The New York Times is not the first one to underline the growing militant threat inside Punjab. This has been a constant refrain. For instance, last year Frontier Governor Owais Ghani said in Lahore that terror in Fata and parts of the NWFP had links with groups in southern Punjab.
NYT sums up previous reports when it charts the advance of militancy to Dera Ghazi Khan and even Multan and writes of a tactical alliance between the so-called Punjabi militants and the extremist outfits that had thus far operated mainly in the Frontier. The paper has attributed the attack on the Lankan team in Lahore in March and the one on The Marriott, Islamabad, some months ago to this ânewâ terrorist nexus where Punjabi elements are said to be providing logistical support to resourceful Pakhtun Taliban and Arab militants in the Al Qaeda fold.
There is evidence to support the assertion â television channels flashing the news of two Punjabi bomb-makers in Islamabad just as these lines are being written. We are also told that all the 10 men who besieged Mumbai last November could have come from various Punjab districts. But despite all this, there is reluctance in Punjab to concede that its own people could be involved in the violent anti-state campaign run in the name of Islam and anti-Americanism.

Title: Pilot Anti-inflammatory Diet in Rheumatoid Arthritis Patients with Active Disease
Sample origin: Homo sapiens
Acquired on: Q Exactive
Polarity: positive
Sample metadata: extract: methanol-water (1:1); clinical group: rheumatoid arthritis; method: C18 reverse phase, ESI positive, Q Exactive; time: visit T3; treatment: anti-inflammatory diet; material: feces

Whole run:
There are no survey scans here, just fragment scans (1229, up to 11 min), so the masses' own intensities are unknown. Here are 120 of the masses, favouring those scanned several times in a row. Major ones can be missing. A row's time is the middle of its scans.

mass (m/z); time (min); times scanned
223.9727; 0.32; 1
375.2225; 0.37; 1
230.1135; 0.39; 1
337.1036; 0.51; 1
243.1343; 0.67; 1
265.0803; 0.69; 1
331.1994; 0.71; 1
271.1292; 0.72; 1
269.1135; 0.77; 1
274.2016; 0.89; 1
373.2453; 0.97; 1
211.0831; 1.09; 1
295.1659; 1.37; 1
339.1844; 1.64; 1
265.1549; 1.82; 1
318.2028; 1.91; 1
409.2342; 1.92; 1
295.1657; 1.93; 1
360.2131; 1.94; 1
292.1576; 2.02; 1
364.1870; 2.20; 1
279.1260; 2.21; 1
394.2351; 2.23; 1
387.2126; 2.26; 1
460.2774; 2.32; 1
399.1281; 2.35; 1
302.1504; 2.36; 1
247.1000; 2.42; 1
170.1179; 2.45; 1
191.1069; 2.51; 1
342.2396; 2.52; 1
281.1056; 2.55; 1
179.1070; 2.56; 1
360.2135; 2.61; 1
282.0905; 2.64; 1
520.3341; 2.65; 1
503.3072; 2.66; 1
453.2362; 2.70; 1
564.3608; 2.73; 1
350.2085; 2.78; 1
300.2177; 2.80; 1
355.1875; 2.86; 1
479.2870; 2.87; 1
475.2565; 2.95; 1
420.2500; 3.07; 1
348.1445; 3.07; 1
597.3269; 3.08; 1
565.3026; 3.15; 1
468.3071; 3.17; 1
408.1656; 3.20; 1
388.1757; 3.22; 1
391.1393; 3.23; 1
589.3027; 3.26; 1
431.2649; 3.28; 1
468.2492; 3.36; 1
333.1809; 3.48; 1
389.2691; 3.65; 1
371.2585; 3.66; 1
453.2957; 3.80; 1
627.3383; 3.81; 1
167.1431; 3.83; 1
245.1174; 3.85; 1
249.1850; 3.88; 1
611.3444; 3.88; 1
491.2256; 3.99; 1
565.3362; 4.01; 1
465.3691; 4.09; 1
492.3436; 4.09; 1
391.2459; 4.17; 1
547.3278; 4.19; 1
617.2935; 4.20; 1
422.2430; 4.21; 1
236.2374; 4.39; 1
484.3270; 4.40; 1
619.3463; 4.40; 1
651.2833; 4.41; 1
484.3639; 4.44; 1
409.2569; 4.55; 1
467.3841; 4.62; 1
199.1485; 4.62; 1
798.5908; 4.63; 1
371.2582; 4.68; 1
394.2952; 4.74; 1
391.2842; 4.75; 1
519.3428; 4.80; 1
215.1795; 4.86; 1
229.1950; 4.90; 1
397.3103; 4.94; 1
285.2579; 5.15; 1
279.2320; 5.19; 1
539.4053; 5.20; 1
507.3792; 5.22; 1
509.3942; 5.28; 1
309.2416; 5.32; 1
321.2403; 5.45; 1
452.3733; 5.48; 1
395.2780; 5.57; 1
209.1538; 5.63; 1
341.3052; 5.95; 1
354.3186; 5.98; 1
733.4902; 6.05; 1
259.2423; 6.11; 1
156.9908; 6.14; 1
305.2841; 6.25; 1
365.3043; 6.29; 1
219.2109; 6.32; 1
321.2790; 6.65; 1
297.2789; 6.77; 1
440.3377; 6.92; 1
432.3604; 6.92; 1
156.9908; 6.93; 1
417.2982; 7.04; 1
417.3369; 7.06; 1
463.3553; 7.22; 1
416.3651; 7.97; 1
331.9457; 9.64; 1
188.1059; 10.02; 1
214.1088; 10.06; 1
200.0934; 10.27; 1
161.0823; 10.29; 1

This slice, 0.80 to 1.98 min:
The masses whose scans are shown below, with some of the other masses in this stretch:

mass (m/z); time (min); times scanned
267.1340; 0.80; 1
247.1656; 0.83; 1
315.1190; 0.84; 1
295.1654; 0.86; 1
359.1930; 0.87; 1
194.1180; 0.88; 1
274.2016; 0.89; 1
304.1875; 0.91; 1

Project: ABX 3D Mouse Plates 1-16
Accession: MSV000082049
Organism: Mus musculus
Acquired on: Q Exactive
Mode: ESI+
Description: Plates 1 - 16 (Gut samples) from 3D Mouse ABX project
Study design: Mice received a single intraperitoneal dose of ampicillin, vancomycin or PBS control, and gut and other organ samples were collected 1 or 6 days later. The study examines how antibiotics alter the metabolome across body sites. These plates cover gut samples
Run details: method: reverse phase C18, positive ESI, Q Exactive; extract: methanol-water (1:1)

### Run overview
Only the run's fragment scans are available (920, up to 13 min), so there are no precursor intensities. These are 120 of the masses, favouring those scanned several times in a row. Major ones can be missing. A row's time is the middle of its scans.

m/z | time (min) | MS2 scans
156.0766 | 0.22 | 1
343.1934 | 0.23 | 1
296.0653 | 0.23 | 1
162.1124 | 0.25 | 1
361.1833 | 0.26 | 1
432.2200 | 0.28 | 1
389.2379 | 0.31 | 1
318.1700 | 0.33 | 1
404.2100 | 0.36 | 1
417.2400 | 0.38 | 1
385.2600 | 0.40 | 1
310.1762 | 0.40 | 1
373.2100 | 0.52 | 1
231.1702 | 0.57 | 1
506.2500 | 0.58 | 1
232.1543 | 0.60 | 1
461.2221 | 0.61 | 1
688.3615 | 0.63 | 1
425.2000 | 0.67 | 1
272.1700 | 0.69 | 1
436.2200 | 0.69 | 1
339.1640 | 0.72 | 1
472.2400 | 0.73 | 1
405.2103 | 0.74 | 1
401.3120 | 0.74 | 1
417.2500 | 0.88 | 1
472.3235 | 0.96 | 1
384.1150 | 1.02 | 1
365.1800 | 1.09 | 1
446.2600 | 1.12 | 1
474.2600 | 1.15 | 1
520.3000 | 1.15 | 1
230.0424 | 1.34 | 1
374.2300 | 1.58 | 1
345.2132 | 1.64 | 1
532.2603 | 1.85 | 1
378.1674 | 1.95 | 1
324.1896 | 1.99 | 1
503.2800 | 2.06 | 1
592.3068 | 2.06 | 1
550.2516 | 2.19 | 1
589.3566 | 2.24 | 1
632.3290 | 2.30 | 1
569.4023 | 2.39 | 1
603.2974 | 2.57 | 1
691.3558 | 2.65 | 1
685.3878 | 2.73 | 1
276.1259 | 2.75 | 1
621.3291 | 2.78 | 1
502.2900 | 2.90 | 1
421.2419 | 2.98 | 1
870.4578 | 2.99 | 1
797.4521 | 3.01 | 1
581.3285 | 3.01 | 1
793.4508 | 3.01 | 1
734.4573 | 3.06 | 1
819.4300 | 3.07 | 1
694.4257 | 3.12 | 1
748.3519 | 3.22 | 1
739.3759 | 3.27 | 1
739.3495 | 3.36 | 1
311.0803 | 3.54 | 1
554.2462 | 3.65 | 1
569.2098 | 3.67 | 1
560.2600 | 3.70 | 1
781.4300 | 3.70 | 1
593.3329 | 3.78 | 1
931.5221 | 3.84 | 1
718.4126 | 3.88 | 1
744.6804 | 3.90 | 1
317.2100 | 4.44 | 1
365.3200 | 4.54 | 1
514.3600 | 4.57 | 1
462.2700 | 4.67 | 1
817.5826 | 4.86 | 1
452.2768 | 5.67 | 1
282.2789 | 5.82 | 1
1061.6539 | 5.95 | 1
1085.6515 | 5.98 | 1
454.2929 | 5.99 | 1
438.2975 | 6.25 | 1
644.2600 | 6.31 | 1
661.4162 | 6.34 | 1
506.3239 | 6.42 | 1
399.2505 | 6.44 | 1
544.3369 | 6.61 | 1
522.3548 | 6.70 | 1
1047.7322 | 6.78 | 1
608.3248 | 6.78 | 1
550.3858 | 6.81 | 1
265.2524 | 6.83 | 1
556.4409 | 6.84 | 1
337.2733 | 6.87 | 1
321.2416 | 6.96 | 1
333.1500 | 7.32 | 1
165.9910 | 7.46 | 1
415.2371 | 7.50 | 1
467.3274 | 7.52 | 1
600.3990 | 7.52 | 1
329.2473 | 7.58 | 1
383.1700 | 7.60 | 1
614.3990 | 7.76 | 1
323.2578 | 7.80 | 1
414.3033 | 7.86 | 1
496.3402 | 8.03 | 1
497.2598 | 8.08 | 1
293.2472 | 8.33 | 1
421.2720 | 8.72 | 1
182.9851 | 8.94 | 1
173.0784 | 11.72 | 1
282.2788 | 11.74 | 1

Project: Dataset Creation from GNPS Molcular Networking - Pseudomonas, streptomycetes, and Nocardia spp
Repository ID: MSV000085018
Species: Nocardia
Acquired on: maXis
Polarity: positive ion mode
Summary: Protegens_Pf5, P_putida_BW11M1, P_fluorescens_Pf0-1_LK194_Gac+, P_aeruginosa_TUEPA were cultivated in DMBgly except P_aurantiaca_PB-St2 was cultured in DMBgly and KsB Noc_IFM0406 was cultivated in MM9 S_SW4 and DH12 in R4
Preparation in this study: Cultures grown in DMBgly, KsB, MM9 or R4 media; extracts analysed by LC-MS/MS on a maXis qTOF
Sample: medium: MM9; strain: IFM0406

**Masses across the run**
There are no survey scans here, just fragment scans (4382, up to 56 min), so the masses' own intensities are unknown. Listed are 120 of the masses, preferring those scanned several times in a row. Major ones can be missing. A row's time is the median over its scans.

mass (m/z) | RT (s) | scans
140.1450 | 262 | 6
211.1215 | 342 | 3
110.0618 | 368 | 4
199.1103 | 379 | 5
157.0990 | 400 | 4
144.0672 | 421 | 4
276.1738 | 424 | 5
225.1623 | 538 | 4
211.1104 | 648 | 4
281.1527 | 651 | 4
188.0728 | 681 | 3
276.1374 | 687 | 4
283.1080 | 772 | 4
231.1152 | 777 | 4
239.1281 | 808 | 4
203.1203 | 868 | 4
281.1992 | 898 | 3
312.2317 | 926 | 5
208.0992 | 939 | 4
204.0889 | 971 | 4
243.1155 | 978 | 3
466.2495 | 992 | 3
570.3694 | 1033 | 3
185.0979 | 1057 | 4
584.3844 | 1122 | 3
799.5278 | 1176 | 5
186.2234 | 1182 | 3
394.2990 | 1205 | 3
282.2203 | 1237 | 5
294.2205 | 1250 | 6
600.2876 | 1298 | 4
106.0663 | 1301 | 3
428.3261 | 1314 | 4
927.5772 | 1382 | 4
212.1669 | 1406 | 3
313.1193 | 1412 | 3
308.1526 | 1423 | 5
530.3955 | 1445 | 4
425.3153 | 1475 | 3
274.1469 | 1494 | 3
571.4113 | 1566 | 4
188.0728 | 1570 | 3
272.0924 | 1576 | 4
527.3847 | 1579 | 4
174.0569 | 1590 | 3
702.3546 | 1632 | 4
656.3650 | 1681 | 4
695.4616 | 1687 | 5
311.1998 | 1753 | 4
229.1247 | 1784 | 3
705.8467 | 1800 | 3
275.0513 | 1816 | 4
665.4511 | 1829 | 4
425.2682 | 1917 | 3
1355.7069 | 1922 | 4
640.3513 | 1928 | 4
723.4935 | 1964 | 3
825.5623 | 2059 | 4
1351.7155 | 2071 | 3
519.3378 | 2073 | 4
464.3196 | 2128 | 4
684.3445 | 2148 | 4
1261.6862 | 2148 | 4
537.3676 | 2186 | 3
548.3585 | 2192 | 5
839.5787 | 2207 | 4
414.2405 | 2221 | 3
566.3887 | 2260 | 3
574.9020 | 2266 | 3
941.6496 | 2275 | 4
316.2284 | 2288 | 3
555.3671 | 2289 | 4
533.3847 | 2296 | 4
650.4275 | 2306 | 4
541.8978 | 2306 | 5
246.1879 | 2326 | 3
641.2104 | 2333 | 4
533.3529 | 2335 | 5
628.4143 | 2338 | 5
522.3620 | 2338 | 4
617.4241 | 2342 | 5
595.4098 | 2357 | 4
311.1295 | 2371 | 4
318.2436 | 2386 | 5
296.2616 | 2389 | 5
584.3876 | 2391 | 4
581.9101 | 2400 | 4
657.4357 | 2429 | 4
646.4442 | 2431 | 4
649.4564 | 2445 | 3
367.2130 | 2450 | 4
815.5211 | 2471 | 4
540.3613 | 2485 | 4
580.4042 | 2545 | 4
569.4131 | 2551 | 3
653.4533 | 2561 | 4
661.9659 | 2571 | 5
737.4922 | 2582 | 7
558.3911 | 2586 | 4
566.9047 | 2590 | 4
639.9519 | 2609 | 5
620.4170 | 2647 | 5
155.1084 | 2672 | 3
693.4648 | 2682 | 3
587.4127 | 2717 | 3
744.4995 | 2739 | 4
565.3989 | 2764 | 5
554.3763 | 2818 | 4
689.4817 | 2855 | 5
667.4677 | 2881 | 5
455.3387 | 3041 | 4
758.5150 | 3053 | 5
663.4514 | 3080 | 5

There is this urge, and perhaps psychological need, to ideologically de-link the militants in Punjab from those in the Frontier. It is often said that militants in Punjabâs south and elsewhere in the province are exclusively committed to jihad in Kashmir, that, under no circumstances, are they to leave their brief and switch to other wars being raged in the name of religion. The question is: what do they do when they are not or cannot be in Kashmir?
There are obviously no guarantees that these trained hands wonât be pressed into service in pursuance of another holy cause. One other reason that quite often stops governments from taking cognisance of extremist threats in their own backyard is as global a concern as should have been the war on terror. Indian Foreign Minister Pranab Mukherjee and British Prime Minister Gordon Brown are as afflicted with the syndrome of denial as those who administer Punjab today.